MRI (Magnetic Resonance Imaging) Frequently Asked Questions
Revere Health Imaging provides its patients with various types of MRI machines, each with unique abilities to obtain the necessary information your doctor needs.
I want to know more about the MRI machines Revere Health uses. Can you tell me more about these MRI machines?
3T (Tesla): This is our strongest magnet and is located on our Provo campus. It is used for highly detailed examinations in musculoskeletal/sports injuries, neurological disorders, breast imaging, cardiac, and GI disorders of the liver and bile ducts.
1.5T: We have 2 of these very powerful general use MRIs in our Provo imaging center. These work horses provide outstanding visualization of all body parts.
0.7T Open: This MRI machine is unique, with an “open” space for the patient. It is designed for the severely claustrophobic patient, and for larger patients who would be uncomfortable in the closed machines. Our open magnet is located in our American Fork imaging center.
1.0T Open: This MRI combines the open feel for comfort, yet the strength to obtain detailed exams. Our 1.0 MRI is located at our Coral Desert Imaging campus in St. George.
How long will my MRI scan take?
There is wide variation in the time for an MRI scan, depending on the body part being examined and whether or not contrast is needed. In general, most scans are completed in about 20-25 minutes.
What if I’m claustrophobic?
We provide the necessary sedation (either oral or intravenous) for our claustrophobic patients. Even the most severe claustrophobic patients generally do very well. We also offer an “open” MRI for severely claustrophobic patients at our American Fork imaging center.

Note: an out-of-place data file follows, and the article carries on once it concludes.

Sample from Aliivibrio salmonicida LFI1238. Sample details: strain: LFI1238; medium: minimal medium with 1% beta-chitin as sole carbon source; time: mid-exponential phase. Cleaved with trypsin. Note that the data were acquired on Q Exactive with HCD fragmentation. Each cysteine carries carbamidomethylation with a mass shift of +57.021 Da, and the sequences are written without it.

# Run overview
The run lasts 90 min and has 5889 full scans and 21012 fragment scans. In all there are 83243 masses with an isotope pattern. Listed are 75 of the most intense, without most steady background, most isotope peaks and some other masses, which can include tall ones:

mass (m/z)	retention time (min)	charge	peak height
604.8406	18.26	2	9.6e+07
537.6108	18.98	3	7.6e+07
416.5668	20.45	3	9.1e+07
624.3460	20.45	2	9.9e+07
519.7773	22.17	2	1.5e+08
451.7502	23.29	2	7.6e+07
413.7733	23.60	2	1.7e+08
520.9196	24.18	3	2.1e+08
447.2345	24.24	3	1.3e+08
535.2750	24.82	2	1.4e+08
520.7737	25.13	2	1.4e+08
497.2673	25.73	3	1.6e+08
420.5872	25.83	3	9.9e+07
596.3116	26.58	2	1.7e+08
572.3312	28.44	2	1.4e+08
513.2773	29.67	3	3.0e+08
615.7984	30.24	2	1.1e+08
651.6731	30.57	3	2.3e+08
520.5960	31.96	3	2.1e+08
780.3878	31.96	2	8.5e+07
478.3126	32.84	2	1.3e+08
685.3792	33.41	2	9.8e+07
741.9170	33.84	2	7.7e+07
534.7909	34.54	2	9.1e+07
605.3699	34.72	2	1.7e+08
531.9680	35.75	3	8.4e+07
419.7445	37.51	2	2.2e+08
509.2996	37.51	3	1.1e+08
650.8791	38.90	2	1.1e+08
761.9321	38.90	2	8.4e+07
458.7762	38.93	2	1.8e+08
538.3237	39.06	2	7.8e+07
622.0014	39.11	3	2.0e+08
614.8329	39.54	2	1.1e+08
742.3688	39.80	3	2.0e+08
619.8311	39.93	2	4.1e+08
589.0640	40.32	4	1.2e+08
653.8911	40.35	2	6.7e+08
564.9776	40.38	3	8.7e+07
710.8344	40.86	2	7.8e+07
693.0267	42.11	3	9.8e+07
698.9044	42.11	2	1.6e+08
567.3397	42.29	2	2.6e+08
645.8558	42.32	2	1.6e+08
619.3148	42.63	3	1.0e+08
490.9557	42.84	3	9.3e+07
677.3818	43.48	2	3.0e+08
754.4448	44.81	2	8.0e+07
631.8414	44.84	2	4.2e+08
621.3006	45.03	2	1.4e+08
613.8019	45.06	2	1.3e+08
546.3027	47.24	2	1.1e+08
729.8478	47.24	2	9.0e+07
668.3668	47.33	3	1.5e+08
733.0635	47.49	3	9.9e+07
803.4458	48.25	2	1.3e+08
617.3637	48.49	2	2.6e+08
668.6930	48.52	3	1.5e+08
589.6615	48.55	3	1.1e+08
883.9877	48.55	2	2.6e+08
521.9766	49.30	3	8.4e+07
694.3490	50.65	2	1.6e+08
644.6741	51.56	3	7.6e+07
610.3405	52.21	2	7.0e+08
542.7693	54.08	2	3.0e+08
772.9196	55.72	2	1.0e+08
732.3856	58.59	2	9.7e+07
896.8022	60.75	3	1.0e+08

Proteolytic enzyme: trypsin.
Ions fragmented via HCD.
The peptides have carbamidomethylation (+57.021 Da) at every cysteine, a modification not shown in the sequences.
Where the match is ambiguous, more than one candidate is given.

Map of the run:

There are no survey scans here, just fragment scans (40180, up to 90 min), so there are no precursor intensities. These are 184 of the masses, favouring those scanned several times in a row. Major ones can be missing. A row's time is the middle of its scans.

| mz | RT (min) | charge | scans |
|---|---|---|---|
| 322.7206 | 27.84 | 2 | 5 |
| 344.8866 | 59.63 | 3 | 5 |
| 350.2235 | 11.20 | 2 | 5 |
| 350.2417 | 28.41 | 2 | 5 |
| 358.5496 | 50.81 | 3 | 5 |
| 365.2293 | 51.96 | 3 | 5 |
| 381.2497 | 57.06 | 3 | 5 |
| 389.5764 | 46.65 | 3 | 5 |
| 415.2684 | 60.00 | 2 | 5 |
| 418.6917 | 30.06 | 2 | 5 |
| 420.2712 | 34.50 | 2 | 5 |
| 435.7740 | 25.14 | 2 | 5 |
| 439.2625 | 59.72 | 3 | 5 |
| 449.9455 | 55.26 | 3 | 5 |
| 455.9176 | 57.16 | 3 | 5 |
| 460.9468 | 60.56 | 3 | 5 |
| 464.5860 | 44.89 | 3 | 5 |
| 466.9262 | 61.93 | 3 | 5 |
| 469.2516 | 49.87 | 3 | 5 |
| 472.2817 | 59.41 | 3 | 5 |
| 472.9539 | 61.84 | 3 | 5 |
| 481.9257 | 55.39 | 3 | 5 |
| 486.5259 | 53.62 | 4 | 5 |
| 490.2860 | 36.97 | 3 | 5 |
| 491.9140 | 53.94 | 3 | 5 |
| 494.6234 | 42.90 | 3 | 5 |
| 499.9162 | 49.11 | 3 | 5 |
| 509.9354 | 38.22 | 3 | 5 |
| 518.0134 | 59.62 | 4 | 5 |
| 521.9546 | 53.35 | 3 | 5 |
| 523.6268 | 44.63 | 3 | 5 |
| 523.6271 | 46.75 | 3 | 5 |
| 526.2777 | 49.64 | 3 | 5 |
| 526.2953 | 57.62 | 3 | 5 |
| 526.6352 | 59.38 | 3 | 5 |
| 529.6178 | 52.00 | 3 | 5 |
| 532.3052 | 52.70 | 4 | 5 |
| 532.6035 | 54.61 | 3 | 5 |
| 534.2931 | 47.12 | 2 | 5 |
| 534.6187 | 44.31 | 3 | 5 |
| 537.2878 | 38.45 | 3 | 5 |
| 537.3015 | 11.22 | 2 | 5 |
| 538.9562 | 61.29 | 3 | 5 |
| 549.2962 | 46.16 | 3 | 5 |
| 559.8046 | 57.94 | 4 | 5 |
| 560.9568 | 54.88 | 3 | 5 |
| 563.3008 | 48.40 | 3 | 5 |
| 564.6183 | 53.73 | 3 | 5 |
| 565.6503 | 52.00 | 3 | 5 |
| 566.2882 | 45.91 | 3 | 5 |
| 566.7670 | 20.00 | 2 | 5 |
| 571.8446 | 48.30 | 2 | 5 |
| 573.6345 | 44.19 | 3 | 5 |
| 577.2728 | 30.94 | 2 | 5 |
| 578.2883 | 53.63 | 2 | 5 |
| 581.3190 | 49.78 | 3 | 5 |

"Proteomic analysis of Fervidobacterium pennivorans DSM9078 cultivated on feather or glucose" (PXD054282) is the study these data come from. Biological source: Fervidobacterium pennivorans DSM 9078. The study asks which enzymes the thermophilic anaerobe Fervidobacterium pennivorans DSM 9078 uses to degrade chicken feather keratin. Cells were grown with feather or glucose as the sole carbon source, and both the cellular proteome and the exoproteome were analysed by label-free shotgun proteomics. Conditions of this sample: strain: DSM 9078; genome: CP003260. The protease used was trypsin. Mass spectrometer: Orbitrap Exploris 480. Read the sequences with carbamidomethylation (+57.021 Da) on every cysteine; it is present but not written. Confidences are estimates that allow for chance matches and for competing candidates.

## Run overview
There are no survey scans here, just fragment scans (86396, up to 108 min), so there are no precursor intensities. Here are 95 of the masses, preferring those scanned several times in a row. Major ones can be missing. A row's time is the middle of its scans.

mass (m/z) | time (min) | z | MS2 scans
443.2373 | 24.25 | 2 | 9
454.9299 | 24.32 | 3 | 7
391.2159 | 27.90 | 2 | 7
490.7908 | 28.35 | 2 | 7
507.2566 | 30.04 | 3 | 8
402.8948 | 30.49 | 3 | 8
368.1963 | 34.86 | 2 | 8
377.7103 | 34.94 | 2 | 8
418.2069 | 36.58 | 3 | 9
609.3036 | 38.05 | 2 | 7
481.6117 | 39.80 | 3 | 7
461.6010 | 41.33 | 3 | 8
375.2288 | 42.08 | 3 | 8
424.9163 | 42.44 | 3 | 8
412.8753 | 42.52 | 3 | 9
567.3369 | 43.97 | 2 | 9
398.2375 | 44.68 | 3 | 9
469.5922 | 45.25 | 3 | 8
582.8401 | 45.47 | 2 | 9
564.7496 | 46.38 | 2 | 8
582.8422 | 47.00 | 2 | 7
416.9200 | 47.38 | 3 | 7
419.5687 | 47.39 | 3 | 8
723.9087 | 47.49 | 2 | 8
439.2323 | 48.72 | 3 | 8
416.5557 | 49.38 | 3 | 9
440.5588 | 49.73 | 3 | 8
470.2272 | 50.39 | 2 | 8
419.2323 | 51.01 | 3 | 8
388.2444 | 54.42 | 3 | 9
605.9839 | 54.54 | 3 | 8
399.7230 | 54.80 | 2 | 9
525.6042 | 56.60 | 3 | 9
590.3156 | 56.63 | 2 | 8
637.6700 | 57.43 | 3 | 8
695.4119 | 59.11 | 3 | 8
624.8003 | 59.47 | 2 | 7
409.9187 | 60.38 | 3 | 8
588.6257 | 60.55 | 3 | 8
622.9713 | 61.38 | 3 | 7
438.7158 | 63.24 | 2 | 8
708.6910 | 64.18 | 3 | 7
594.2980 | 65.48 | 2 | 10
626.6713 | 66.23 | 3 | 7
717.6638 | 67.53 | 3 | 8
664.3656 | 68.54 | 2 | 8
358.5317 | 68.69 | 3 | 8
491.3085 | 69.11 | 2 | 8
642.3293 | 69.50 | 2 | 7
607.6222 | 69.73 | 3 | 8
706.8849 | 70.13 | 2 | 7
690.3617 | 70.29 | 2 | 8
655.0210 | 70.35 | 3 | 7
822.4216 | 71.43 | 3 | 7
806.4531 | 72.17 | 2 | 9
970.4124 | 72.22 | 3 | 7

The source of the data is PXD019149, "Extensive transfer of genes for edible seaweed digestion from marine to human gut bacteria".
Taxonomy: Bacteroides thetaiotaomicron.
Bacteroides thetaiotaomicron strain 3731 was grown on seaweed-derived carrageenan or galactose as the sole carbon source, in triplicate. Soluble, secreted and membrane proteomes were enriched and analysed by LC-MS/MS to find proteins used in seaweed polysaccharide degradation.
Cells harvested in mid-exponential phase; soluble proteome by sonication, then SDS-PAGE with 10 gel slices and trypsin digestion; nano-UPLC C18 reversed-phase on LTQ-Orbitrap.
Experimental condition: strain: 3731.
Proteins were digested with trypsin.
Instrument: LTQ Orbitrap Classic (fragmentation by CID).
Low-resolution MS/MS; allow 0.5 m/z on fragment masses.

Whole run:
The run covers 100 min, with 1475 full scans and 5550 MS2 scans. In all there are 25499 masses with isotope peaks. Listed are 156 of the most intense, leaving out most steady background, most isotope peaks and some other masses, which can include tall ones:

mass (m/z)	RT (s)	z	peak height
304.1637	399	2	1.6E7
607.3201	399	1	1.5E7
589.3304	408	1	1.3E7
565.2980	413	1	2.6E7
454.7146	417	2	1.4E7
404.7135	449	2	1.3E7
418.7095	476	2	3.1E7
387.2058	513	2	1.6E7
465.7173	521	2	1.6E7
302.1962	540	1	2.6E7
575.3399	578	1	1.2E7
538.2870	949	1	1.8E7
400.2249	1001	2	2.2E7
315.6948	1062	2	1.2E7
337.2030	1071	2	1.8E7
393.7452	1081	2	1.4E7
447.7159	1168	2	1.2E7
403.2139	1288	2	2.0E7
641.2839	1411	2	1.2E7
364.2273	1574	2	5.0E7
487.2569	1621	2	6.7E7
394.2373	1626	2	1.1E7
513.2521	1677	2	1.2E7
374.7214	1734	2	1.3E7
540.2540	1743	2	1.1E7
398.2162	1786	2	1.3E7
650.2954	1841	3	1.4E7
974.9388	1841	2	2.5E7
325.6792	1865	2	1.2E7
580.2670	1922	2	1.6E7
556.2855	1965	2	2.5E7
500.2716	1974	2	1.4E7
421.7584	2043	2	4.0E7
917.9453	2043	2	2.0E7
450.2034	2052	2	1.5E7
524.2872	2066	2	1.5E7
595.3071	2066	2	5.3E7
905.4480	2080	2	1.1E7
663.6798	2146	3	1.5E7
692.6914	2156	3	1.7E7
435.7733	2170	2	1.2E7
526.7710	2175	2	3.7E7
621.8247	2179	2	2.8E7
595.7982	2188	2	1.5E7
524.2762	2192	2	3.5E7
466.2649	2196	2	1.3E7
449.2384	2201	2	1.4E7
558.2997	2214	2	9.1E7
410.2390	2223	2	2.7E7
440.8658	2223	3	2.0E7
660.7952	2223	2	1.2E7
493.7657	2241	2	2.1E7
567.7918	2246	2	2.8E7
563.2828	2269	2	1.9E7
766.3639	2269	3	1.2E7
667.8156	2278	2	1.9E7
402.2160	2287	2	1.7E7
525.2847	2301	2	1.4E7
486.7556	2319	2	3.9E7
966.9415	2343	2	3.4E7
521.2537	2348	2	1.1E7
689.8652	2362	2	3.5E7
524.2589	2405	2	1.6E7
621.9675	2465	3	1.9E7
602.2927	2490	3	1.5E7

Will I need a driver?
If you require sedation for your exam, either due to claustrophobia or severe pain, then yes, you will need someone to drive you home. If you think you may need sedation, please inform the scheduler when your appointment is made.
Is there any risk of having an MRI?
MRI is very safe. There are no health risks associated with the magnetic field or the radio waves used by the machine. MRI uses no ionizing radiation. Patients with pacemakers, spinal stimulators, certain types of aneurysm clips, metal in the eyes, and other conditions, require special consideration prior to an MRI scan. Let the scheduler or technologist know if you have any of these.
I am scheduled for an MRI Arthrogram. How is this different?
For this highly specialized imaging exam, you will have MRI contrast injected into the affected joint in a separate room from the MRI scanner. Using low dose x-ray guidance, a very small caliber needle is placed into the joint. The MRI contrast allows the radiologist to evaluate the small structures of the joint. In addition, most of the time numbing medicine (Marcaine) is injected with the dye to see if your pain is coming from inside the joint.
I am allergic to CT dye. Does that mean anything with regard to my MRI exam?
On many MRI scans, we utilize MRI contrast (dye) to better evaluate various conditions. This dye has no relation to CT dye (which contains iodine). So if you are allergic to x-ray/CT dye, there is no problem receiving MRI contrast. MRI contrast uses gadolinium (instead of iodine), and allergic reactions are extremely rare. MRI dye is exceedingly safe, but if you have kidney problems please let the technologist know before your exam.
Who will interpret my MRI scan? When will my results be available?
Your images will be examined by board-certified radiologists. A radiologist is a highly trained physician who specializes in using imaging to diagnose disease. A Revere Health radiologist will look at all of the images from your scan and provide your physician a detailed report of the findings, usually within hours of it being completed. If you are getting a heart scan, your exam will be interpreted by a cardiologist who is specially trained in imaging the heart.